A Brief History of Baby-Lifts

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Thony Belizaire / AFP / Getty

On Jan. 29, weeks after a devastating earthquake in Haiti killed hundreds of thousands of people, 10 members of a U.S. church group were detained by Haitian authorities for attempting to illegally take 33 children out of the country. The Americans maintained that they were merely trying to rescue the children from Haiti's dangerous streets and take them to an orphanage they were building in the Dominican Republic. "God wanted us to come here to help children, we are convinced of that," said Laura Silsby, a member of the group. "Our hearts were in the right place."

Haitian officials disagree. Prime Minister Jean-Max Bellerive lashed out at the group as "kidnappers" who "knew what they were doing was wrong," although he later conceded the group might have been misguided. Still, authorities are dubious about the Americans' qualifications, and are certain that the group did not have permission to take the children out of the country. It also appears that many of the children were not orphans at all, but were placed in the care of the U.S. church group after their families were promised they would have a better life.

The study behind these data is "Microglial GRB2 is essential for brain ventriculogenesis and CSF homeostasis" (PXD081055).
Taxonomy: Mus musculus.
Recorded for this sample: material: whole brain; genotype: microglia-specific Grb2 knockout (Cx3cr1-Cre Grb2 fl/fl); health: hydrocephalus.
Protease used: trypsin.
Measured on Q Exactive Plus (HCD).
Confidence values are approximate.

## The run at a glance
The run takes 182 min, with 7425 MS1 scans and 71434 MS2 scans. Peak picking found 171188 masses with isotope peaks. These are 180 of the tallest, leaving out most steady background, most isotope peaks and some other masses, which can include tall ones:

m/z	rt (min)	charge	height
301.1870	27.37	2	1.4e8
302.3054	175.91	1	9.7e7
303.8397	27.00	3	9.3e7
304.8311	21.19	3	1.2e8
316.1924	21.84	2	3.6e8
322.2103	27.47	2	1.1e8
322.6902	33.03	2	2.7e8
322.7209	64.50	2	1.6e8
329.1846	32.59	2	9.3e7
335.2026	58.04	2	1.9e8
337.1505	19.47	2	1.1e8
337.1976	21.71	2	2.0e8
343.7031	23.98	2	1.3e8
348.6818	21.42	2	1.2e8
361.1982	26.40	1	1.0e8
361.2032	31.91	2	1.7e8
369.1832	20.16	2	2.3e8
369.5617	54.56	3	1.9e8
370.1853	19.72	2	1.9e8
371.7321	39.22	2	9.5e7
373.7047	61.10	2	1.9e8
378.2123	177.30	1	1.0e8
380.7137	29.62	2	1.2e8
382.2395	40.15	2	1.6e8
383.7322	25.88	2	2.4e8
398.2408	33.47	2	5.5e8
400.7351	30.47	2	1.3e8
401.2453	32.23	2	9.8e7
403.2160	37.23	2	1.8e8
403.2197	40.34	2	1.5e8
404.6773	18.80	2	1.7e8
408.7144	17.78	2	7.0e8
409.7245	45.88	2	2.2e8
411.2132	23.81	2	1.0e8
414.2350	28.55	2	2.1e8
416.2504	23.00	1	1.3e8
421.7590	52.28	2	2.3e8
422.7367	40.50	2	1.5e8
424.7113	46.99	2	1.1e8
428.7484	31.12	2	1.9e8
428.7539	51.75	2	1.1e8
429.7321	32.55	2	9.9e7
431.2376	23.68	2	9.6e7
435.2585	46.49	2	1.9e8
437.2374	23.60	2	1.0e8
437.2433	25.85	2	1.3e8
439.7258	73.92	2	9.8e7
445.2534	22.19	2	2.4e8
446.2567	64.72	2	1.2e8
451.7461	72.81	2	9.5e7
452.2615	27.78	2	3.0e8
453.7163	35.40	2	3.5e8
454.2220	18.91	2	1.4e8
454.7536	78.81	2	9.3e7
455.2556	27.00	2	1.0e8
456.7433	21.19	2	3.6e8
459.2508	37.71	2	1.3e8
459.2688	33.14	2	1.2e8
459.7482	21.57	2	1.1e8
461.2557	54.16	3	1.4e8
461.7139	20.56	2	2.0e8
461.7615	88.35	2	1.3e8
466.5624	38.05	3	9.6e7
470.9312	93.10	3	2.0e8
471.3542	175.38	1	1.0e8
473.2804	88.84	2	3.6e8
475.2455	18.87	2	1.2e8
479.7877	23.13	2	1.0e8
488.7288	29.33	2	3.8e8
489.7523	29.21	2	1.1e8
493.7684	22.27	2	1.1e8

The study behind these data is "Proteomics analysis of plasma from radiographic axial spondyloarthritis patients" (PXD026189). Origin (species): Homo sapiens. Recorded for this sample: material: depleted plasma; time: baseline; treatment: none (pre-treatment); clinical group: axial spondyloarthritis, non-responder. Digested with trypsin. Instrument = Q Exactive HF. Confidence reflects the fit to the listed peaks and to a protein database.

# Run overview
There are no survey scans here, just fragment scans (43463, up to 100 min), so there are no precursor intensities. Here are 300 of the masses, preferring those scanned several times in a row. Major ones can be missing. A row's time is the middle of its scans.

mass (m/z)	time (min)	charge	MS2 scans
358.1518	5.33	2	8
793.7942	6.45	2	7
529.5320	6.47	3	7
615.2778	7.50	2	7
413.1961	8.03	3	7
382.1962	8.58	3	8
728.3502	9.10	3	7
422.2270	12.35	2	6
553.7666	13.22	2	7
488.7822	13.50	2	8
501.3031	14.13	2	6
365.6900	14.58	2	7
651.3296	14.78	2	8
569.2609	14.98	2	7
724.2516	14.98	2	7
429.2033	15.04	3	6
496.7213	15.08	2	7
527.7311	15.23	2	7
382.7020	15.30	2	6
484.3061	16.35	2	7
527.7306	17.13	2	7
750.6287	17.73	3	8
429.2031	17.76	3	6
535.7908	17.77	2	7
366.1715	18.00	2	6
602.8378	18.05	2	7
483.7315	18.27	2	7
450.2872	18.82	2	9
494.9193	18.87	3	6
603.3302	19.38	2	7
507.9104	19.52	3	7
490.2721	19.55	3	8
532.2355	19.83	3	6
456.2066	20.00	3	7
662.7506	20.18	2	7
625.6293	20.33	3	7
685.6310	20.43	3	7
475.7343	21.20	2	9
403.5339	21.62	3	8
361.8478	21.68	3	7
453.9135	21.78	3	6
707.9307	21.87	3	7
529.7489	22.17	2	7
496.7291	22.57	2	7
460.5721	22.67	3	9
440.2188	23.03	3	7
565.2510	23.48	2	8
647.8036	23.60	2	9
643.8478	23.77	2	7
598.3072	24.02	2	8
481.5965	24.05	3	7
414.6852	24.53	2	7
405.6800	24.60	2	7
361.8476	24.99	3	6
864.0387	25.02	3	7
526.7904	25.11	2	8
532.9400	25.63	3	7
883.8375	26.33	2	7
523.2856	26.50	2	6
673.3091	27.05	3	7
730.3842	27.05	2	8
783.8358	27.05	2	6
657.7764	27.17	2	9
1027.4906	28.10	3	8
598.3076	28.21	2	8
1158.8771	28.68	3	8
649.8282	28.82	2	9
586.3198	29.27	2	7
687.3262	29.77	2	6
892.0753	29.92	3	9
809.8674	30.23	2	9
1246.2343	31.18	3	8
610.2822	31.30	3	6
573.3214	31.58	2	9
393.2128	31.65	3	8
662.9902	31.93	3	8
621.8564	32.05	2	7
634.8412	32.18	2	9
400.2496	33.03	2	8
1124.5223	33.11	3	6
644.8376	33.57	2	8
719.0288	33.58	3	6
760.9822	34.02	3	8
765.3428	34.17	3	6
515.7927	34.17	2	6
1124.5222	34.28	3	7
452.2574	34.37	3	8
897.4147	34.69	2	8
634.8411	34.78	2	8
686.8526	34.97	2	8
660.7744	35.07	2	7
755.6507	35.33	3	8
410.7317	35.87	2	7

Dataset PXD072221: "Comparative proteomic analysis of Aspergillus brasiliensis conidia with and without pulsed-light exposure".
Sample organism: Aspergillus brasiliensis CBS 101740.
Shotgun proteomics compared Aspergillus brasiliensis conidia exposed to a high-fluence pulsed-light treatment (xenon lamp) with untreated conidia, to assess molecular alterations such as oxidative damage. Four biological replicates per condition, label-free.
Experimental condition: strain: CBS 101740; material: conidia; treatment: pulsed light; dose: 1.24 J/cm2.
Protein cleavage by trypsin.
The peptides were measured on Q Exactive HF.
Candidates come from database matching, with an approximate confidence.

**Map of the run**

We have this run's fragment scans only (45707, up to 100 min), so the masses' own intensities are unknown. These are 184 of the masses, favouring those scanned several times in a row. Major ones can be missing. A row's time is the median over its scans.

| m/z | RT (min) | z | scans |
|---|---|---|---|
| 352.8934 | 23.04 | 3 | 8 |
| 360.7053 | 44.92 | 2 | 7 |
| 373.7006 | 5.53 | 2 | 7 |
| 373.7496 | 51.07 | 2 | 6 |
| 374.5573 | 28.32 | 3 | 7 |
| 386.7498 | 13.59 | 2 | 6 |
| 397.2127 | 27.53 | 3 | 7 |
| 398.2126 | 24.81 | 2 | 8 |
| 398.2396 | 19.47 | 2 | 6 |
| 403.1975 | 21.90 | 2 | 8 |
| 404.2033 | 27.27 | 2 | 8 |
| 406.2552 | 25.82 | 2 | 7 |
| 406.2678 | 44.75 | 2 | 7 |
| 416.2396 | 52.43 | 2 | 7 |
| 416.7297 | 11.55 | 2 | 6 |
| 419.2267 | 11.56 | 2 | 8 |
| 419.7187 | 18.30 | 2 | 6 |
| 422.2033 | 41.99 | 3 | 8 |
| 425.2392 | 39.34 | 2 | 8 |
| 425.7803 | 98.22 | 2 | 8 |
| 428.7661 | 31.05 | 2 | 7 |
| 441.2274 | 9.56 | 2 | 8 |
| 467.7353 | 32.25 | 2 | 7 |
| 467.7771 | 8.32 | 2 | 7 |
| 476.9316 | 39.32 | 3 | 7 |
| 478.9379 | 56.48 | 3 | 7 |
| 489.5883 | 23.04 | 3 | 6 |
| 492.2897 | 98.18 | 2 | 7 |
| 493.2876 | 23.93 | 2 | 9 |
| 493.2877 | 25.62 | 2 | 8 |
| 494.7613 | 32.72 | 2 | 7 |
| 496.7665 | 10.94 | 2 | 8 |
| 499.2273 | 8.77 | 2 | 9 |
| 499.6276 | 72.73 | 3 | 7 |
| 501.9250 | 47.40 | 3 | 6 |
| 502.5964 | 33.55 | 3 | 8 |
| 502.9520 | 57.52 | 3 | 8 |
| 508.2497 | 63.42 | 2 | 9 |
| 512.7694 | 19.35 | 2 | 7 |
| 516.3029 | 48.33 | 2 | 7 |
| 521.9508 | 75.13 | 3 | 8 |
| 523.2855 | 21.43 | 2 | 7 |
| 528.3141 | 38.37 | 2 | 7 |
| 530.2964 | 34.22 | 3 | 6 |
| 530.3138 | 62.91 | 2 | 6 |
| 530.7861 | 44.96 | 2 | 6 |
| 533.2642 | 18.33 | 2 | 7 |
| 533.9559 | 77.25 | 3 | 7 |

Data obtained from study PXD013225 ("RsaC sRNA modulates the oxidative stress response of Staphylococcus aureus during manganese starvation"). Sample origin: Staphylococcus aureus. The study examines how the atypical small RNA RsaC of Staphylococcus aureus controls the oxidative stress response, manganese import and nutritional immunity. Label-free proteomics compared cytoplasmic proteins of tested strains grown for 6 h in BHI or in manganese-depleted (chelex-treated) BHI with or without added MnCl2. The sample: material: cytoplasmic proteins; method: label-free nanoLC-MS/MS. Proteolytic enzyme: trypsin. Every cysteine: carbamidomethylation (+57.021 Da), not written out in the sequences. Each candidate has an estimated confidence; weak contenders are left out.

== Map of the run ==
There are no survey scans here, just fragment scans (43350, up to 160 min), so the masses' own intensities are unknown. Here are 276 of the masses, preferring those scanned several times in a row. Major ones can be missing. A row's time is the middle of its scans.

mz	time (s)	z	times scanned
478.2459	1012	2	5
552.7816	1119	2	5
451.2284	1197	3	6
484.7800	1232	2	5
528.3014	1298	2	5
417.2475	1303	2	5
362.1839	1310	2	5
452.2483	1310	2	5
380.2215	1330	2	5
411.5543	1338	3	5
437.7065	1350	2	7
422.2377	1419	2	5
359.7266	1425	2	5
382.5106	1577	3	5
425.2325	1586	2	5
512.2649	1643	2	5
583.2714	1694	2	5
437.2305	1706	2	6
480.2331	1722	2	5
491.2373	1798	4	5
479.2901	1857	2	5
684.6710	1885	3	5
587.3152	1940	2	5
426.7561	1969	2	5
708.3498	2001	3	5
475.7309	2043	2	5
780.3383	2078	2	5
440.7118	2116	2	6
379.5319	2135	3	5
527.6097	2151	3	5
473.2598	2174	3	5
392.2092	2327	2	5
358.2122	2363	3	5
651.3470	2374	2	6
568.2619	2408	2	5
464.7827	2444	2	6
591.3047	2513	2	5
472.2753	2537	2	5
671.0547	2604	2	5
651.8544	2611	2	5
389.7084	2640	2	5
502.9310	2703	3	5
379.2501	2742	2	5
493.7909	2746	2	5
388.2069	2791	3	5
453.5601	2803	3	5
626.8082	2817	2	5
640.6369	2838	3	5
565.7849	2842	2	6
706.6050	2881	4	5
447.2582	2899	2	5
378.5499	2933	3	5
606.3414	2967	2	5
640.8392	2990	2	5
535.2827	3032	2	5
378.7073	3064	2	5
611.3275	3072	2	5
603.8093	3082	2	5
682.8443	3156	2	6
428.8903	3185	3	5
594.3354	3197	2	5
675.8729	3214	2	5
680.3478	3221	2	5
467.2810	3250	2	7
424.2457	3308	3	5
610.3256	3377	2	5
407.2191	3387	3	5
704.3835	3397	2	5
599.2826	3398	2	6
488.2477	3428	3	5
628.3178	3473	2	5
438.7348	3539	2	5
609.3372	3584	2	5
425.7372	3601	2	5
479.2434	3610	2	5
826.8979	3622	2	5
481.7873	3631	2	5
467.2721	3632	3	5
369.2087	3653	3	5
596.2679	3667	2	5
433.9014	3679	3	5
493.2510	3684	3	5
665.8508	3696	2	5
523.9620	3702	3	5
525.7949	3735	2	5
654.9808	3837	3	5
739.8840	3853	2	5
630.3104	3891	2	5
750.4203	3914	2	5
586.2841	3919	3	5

Well-intentioned or not, the group has angered Haitians who worry about their country's eroding laws and sovereignty, and raises the disturbing issue of children who really are in danger. The quake has left thousands of orphans vulnerable to being preyed upon by child traffickers and those who perpetuate Haiti's shameful tradition of keeping child slaves, known as restaveks. Restavek in Creole means "to stay with," an innocuous term for a far more sinister practice: children "stay with" more affluent families as slaves, and like most slaves, they're usually subject to physical, emotional and sexual abuse.

Read more in the new TIME book Earthquake Haiti: Tragedy and Hope and support TIME’s Haiti relief efforts.